The importance of a validated standard methodology to define in vitro toxicity of nano-TiO2
- 496 Downloads
Several in vitro studies on the potential toxicity of nano-TiO2 have been published and recent reviews have summarised them. Most of these reports concluded that physicochemical properties of nanoparticles are fundamental to their toxicological effects. No published review has compared in vitro tests with similar test strategies in terms of exposure duration and measured endpoints and for this reason we have attempted to assess the degree of homogeneity among in vitro tests and to assess if they afford reliable data to support risk assessment. The responses in different in vitro tests appeared to be unrelated to primary particle size. The biologically effective concentrations in different tests can be seen to differ by as many as two orders of magnitude and such differences could be explained either by different sensitivities of cell lines to nanoparticles or by effect of the test media. Our review indicates that even when the in vitro tests measure the same biomarkers with the same exposure duration and known primary particle sizes, it is insufficient merely to use such data for risk assessment. In the future, validated standard methods should include a limited number of cell lines and an obligatory selection of biomarkers. For routine purposes, it is important that assays can be easily conducted, false negatives and false positives are excluded and unbiased interpretation of results is provided. Papers published to date provide an understanding of the mode on nano-TiO2 action but are not suitable for assessment and management of risk.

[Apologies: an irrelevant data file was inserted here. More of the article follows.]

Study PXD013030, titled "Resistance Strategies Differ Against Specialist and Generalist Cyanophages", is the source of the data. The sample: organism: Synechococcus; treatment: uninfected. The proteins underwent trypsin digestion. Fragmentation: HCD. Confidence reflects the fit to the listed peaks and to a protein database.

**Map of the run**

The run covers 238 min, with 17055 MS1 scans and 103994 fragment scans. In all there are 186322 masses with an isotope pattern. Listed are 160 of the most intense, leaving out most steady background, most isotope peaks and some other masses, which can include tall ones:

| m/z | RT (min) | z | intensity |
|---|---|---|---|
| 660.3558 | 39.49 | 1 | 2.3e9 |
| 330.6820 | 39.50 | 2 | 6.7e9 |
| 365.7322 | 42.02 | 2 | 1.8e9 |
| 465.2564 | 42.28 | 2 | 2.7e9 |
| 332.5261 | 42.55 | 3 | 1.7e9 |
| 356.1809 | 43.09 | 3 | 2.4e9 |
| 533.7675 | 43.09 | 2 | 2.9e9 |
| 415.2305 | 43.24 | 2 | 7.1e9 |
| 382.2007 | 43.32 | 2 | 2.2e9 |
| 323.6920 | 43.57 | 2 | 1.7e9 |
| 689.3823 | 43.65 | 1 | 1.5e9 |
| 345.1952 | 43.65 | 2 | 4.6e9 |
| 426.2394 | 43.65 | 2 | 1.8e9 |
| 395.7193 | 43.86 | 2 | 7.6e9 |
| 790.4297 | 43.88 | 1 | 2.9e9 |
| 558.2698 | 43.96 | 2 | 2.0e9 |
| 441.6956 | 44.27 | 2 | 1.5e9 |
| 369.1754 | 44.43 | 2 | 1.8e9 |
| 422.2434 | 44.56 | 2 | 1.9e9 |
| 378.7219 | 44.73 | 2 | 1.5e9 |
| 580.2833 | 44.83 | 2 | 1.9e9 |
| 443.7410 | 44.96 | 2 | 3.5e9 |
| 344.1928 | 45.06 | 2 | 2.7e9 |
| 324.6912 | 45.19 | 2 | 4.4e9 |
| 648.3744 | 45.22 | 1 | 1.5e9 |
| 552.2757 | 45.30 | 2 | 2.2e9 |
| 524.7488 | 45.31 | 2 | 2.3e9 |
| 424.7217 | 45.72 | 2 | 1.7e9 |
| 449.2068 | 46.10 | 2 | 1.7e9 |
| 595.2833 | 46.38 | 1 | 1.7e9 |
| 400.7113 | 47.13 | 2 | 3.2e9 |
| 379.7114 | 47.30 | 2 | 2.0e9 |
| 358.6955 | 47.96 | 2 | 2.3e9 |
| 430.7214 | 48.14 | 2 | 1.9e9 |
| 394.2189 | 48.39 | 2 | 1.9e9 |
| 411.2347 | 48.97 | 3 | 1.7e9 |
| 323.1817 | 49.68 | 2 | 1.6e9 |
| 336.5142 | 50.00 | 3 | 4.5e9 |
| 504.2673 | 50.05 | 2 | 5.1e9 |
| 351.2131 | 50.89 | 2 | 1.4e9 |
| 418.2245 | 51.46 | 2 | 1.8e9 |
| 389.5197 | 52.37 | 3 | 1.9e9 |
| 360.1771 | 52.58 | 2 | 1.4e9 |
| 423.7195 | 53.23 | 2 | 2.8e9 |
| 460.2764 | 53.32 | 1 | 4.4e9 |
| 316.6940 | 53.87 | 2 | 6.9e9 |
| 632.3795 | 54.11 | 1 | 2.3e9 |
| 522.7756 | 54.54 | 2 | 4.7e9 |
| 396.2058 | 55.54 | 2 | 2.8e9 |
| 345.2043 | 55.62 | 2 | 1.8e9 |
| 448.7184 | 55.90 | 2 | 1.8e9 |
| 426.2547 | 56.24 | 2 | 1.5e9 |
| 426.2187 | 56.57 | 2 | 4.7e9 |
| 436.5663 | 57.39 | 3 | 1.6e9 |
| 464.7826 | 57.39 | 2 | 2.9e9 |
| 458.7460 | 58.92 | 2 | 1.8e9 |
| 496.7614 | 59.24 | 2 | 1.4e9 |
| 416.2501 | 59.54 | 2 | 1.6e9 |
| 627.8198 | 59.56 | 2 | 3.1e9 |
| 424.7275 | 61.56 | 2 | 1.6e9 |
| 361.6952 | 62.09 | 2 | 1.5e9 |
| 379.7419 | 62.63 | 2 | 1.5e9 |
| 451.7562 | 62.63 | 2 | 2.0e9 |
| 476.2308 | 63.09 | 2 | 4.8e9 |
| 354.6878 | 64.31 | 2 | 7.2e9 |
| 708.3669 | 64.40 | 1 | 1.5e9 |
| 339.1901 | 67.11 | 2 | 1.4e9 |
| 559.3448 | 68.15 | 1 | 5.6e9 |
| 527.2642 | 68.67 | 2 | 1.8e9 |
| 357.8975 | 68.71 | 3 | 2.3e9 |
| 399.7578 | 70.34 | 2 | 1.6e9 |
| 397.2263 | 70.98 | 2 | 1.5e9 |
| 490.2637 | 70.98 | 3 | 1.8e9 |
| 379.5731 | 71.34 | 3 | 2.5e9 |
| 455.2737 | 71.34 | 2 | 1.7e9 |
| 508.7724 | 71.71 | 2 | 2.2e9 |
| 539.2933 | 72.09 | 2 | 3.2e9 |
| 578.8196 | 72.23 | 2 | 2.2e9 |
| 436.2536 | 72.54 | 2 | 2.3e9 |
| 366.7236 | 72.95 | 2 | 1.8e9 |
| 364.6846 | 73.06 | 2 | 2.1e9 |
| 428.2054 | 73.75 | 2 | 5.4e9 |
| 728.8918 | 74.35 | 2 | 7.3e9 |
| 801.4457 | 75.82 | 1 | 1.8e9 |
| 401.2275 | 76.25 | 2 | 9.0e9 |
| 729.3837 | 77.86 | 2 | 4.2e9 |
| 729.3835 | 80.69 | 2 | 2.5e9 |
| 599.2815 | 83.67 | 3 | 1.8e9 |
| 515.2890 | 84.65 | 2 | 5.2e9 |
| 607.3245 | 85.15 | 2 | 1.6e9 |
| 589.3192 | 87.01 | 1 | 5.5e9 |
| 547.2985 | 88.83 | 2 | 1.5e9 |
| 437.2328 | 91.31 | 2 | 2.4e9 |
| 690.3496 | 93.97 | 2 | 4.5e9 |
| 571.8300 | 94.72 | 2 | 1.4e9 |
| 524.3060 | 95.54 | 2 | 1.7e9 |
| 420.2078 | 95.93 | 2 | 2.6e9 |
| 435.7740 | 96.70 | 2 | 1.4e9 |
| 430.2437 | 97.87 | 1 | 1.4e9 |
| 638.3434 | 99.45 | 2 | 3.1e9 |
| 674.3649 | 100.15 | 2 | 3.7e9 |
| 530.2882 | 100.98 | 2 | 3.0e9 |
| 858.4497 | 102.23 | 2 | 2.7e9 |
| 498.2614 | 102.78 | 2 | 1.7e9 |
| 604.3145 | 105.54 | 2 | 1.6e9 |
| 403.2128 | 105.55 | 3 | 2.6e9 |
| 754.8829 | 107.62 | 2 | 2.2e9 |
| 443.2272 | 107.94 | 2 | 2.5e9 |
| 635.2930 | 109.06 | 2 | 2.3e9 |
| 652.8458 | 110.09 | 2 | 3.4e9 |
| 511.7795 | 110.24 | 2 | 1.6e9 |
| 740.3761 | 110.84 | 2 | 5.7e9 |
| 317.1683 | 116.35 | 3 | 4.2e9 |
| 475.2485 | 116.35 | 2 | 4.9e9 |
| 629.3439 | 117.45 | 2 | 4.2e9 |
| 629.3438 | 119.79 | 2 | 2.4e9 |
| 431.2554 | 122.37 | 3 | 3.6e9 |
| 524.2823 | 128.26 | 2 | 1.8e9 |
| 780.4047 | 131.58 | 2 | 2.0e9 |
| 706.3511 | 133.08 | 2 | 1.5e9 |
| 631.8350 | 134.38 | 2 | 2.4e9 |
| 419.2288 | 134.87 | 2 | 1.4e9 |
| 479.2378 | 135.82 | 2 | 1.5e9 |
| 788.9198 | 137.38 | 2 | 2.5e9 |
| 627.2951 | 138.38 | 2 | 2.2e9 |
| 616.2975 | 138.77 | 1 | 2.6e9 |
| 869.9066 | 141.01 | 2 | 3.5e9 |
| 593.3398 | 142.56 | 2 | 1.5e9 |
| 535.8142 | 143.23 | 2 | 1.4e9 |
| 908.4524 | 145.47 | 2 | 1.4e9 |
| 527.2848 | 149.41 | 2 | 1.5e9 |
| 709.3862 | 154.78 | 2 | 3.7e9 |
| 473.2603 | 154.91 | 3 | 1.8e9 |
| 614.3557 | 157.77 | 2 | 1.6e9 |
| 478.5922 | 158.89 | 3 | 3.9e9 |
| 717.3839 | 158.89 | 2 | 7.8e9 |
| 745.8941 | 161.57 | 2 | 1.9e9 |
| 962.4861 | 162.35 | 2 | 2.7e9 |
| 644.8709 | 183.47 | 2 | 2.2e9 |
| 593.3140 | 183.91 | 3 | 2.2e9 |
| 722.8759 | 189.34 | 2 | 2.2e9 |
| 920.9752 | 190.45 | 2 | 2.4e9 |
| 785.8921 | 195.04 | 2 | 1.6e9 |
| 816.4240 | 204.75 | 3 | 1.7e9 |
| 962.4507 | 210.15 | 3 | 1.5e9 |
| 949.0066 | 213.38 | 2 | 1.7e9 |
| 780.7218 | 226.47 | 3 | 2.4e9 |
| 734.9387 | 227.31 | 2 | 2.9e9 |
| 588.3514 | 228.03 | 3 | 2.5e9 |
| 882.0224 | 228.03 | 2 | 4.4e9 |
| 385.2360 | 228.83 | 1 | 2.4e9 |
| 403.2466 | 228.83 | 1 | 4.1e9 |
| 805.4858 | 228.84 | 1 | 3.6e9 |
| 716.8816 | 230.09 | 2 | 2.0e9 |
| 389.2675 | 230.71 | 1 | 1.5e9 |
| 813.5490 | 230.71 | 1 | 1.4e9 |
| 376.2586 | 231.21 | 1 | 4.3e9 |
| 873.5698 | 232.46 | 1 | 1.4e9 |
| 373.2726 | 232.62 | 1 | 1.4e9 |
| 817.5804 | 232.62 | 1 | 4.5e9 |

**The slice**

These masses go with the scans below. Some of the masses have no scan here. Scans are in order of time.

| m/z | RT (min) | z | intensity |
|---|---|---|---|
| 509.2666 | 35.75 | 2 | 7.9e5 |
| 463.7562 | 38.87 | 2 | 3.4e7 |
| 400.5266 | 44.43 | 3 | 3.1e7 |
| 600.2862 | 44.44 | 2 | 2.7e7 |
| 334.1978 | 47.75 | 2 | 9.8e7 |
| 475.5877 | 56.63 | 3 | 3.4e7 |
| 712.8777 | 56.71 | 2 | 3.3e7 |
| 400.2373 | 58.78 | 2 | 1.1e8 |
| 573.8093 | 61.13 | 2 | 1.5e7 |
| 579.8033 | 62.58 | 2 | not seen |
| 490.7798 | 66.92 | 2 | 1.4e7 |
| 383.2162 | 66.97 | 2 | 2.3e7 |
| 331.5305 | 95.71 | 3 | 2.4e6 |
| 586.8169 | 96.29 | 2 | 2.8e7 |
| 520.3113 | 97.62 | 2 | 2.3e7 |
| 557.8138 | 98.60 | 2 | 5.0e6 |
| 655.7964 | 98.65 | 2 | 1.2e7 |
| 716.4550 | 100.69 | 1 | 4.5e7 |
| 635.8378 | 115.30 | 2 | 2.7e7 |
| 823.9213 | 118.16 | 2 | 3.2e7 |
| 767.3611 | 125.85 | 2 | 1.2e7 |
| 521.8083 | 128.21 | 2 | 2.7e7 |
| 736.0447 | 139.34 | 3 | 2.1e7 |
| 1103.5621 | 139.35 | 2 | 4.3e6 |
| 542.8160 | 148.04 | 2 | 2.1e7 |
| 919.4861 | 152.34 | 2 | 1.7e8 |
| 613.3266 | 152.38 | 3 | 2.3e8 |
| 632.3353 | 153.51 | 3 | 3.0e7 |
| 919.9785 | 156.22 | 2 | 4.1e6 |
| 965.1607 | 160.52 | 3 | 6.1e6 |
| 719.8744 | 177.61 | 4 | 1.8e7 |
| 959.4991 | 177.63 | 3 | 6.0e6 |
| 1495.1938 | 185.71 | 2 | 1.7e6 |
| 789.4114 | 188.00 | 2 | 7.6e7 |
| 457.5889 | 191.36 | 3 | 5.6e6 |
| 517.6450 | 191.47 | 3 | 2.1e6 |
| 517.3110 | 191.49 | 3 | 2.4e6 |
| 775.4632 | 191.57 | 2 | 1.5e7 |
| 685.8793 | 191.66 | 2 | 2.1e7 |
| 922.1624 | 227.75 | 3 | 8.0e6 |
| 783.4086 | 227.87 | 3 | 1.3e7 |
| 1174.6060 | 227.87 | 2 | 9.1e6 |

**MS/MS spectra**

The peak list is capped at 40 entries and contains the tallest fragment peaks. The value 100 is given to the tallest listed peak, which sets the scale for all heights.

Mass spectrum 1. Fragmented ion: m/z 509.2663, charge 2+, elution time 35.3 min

KeywordsTiO2 nanoparticles Risk assessment Risk management Nanotoxicity Size-dependent effects
We would like to thank the Slovenian Research Agency (project number J1-9475), and G.W.A. Milne for editorial assistance.
Conflict of interest
The authors declare that they have no conflict of interest.
- Erickson BE (2008) Grassroots effort aims to improve quality of nanotoxicology studies. Chem Eng Tools 86(50):25–26Google Scholar
- Fujita K, Horie M, Kato H, Endoh S, Suzuki M, Nakamura A, Miyauchi A, Yamamoto K, Kinugasa S, Nishio K, Yoshida Y, Iwahashi H, Nakanishi J (2009) Effects of ultrafine TiO2 particles on gene expression profile in human keratinocytes without illumination: involvement of extracellular matrix and cell adhesion. Toxicol Lett 191(2–3):109–117PubMedCrossRefGoogle Scholar
- Hackenberg S, Friehs G, Froelich K, Ginzkey C, Koehler C, Scherzed A, Burghartz M, Hagen R, Kleinsasser N (2010) Intracellular distribution, geno- and cytotoxic effects of nanosized titanium dioxide particles in the anatase crystal phase on human nasal mucosa cells. Toxicol Lett 195(1):9–14. doi: 10.1016/j.toxlet.2010.02.022 PubMedCrossRefGoogle Scholar
- Han X, Gelein R, Corson N, Wade-Mercer P, Jiang J, Biswas P, Finkelstein JN, Elder A, Oberdörster G (2011) Validation of an LDH assay for assessing nanoparticle toxicity. Toxicology In pressGoogle Scholar